The following is a review of the Danish film ‘Dronningen‘ (international title: Queen of Hearts) — Directed by May el-Toukhy.
Dronningen is a disturbing and twisted tragedy about double-standards, hypocrisy, and gender-roles from the female Danish-Egyptian filmmaker May el-Toukhy. The Danish film — and controversial conversation starter — stars the outstanding actress and critical darling Trine Dyrholm in the leading role as Anne, a Danish lawyer and mother of two girls. Anne is married to the Swedish doctor Peter (played by Magnus Krepper, who recently appeared in the Danish film Før Frosten), who has a 17-year old troublemaking son, Gustav (played by Gustav Lindh), from a previous marriage in Sweden.
Peter and Anne’s marriage has lost its spark and Anne is desperate for some kind of attention. She eventually gets more than she bargained for when Gustav begins living with his father and his new Danish family in Denmark. When Anne realizes that Gustav faked a break-in in their home, she gives him an ultimatum — either she tells his father what happened or he starts trying to be a part of the family and her two daughters’ lives. It all starts as an innocent reprimand, but, eventually, Anne’s marital dissatisfaction sets her on course for a sinful affair with her step-son.
2019 Sundance Film Festival World Cinema Dramatic Audience Award-winner, Dronningen is a special kind of slow-burn drama; the kind that’ll engage you, unsettle you, and then kick you in the stomach as it takes a turn. At times it reminded me of the unforgettable Thomas Vinterberg Cannes Jury Prize-winner and Dogme 95-film, Festen, arguably one of the greatest Danish films ever made.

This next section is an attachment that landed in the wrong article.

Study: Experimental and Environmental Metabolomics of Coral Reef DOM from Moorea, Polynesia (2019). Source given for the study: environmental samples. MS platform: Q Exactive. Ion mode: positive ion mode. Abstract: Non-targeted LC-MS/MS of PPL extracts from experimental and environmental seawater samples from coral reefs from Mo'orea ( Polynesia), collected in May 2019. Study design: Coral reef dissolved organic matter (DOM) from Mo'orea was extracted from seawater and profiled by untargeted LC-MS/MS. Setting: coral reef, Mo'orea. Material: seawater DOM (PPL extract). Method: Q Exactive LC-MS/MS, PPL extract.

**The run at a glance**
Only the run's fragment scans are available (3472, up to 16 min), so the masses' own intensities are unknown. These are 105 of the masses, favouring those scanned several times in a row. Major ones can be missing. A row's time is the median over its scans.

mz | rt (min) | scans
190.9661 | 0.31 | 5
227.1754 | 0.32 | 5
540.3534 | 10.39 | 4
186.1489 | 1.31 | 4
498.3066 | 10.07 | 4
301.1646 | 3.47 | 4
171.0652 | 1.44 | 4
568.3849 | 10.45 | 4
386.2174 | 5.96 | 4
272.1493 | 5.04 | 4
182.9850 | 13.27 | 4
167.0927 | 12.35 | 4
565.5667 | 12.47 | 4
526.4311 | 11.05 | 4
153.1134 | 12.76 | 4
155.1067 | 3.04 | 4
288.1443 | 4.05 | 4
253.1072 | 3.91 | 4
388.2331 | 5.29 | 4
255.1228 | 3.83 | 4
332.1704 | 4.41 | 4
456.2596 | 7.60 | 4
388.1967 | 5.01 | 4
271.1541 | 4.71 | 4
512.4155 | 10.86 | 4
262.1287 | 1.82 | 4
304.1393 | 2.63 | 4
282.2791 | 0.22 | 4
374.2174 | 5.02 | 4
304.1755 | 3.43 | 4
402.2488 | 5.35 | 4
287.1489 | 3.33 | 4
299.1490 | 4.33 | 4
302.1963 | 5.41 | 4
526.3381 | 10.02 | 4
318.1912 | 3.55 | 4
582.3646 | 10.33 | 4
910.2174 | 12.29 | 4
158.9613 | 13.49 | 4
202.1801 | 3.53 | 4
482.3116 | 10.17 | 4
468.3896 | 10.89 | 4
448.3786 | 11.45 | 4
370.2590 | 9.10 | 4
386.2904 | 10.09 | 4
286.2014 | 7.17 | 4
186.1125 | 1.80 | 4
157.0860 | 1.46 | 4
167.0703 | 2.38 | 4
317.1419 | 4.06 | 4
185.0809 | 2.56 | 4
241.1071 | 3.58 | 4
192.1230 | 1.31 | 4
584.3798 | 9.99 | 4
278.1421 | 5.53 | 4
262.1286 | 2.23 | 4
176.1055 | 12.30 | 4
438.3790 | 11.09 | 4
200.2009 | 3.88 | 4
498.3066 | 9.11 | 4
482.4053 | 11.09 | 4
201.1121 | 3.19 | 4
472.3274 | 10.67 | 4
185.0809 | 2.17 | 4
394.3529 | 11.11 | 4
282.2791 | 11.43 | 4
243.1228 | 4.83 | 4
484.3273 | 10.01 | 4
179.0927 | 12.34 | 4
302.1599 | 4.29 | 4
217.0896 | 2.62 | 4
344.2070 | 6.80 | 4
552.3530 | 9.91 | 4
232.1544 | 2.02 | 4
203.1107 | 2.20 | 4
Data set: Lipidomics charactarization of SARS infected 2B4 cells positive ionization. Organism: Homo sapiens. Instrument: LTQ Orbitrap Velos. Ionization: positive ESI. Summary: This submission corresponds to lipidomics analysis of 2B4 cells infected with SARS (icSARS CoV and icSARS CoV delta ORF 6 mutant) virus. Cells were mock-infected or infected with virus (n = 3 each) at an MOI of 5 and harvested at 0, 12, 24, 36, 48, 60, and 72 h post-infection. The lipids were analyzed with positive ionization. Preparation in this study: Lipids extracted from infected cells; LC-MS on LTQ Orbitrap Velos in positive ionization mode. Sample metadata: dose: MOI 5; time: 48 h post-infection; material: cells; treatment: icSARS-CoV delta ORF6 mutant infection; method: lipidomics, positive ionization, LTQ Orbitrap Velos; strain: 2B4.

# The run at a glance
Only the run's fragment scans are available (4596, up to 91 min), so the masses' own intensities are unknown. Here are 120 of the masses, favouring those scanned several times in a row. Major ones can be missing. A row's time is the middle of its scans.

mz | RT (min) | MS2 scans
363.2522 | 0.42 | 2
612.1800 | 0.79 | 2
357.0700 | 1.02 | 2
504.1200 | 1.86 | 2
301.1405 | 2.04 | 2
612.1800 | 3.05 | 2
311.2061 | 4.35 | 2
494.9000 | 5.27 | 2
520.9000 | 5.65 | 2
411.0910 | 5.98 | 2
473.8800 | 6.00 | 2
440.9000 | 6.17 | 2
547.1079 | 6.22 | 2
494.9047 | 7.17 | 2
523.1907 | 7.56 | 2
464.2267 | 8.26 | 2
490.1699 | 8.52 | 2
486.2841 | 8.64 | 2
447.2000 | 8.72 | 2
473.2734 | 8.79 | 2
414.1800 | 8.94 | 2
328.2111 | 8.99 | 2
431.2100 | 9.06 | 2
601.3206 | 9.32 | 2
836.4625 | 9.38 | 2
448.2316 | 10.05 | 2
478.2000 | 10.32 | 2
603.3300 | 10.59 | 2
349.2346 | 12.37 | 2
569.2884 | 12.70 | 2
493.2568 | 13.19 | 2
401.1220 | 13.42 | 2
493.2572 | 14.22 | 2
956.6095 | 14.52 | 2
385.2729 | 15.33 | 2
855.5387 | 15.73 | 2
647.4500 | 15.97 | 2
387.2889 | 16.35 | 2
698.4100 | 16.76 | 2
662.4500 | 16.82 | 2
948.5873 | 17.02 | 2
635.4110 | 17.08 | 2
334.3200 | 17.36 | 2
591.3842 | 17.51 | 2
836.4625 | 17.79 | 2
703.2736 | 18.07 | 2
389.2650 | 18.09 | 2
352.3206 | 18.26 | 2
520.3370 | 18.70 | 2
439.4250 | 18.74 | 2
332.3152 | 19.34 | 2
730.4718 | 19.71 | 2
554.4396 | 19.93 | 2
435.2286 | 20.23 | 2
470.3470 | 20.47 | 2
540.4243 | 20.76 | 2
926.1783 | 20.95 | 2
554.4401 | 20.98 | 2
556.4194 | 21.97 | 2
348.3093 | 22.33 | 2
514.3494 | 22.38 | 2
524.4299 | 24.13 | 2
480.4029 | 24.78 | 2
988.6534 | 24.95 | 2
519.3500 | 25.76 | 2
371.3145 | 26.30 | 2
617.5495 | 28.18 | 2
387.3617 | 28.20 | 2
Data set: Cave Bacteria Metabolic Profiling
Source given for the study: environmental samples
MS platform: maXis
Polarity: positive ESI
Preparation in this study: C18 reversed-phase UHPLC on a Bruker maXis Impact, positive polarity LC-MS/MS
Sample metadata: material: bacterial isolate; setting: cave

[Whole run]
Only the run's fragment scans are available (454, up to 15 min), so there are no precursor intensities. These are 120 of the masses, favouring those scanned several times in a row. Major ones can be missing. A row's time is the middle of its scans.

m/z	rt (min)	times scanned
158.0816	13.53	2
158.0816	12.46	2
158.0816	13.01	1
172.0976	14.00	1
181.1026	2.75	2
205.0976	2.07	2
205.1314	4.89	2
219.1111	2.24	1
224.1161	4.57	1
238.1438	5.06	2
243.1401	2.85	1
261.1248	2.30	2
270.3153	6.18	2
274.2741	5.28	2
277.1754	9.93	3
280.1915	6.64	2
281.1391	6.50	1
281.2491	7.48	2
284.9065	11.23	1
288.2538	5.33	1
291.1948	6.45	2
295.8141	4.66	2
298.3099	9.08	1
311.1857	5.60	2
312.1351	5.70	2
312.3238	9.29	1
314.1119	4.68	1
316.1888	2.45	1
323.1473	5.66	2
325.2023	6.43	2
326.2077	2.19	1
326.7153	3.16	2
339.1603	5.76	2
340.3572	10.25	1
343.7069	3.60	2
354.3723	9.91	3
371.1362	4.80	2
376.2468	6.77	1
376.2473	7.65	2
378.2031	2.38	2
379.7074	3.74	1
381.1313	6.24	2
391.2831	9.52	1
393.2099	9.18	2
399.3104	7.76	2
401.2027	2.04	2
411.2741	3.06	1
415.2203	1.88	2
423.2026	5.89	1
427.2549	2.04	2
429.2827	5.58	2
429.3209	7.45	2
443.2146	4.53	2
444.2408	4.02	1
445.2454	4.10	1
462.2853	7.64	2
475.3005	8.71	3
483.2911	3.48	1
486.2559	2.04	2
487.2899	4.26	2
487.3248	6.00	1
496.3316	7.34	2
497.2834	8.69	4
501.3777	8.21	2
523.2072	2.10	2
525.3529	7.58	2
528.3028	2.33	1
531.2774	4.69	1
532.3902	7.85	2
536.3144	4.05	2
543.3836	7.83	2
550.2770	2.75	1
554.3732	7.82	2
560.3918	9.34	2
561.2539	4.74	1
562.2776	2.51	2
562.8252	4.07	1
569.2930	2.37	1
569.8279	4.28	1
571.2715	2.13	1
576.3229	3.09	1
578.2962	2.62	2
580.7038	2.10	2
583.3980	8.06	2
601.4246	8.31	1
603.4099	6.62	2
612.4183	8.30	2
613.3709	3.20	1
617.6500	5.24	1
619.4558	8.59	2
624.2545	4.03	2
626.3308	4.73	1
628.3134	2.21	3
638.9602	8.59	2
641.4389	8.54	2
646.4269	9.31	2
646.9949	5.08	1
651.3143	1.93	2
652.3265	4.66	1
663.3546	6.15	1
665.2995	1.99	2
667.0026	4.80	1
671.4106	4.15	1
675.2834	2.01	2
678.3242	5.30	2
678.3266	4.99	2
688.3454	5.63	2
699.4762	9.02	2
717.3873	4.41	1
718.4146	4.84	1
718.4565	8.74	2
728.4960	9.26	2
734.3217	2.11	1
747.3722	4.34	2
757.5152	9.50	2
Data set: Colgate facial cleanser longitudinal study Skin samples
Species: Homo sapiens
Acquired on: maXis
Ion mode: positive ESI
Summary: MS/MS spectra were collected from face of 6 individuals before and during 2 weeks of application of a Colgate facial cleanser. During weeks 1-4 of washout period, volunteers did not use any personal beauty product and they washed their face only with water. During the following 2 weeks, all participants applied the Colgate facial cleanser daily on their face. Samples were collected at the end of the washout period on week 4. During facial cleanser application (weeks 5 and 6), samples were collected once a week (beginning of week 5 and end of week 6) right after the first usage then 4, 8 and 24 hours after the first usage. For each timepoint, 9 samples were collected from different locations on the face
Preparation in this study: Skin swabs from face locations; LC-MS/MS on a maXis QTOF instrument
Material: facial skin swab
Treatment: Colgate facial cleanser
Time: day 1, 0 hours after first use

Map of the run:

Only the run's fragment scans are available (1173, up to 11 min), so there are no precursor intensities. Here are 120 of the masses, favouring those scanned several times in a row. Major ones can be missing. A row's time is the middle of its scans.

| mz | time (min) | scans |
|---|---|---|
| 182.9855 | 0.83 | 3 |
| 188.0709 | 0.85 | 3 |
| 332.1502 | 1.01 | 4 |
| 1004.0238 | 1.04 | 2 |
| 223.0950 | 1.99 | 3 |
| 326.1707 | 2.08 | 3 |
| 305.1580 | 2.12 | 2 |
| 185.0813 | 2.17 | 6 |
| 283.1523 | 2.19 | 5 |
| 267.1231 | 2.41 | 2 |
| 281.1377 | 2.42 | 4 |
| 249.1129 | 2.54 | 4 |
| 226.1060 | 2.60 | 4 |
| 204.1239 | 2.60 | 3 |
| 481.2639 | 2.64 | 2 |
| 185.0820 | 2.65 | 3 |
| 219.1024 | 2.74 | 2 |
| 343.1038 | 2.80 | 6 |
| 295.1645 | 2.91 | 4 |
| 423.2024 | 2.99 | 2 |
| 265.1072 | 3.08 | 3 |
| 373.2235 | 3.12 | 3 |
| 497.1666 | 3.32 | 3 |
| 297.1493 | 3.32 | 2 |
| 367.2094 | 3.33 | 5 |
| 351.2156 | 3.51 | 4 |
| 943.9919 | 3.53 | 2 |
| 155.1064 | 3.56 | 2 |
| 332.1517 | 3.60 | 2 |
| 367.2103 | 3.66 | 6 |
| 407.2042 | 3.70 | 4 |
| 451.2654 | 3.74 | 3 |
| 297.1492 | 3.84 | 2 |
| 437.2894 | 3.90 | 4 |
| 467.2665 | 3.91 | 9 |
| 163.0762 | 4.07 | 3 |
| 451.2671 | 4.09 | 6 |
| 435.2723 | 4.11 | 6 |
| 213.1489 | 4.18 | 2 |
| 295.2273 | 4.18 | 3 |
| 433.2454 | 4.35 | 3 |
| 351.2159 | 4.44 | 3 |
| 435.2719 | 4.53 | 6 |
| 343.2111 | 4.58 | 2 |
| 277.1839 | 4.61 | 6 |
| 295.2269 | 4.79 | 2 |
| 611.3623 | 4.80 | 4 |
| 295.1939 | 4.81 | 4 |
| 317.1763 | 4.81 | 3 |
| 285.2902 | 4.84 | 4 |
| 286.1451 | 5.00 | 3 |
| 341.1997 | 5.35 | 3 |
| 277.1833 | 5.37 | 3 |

For most of the first half of her film, el-Toukhy takes her time to build the complex character that Dyrholm plays. The female filmmaker carefully creates a bold, confident, and powerful female character — a modern woman — confident enough to stand up to life’s bullies and those who hurt defenseless young women. Then she pulls the rug out from under you as Anne crosses a line that should never be crossed and sexually explicit scenes are shown.
Then, as the plot progresses, it is Trine Dyrholm who in an impressive and biting turn as Anne turns the table on the film’s audience and immediately makes the film more interesting. Dripping with lust and hypocrisy, this cold Danish tragedy is the exact right vehicle for Dyrholm to give a twisted performance as the weaver of a web of lies and secrets that enmeshes her entire family. It is one of those phenomenal performances that can turn a bad film into a good film, and, in the case of Dronningen, Dyrholm turns a great film into an outstanding one through, perhaps, her greatest and most raw, provocative, and fiendish performance yet.
Though certainly not equally good, Swedish co-stars Magnus Krepper and Gustav Lindh turn in commendable performances as father and son. Krepper, who is having a great year in Danish films, is very good, and Lindh has one moment in particular that really got to me. But, make no mistake, it is the masterful performance from Dyrholm that elevates this film. She towers over her co-stars and they give her plenty of room as the most accommodating supporting performances do.
At times the writing and the dialogue is a little bit too obvious, just like how one needle-drop, in particular — “Tainted Love,” — is maybe a little bit too on-the-nose for such a serious and weighty slow-burn drama. It may be a little bit too long, but I had no problem with it as I was enthralled by el-Toukhy’s interesting tale of immorality which turns into a full-blown thriller at one point.
Deliberately paced and sinful-to-the-bone, May el-Toukhy’s Dronningen is a remarkable, stylish tragedy about gender-roles and an abuse of power. The way Dyrholm upends our expectations and takes control of the narrative is astounding and it left me with my mouth agape. Dyrholm owns the unforgettable, venomous titular role in Dronningen, which, I think, might be the best Danish film since Thomas Vinterberg’s Jagten.
9 out of 10
– Jeffrey Rex Bertelsen.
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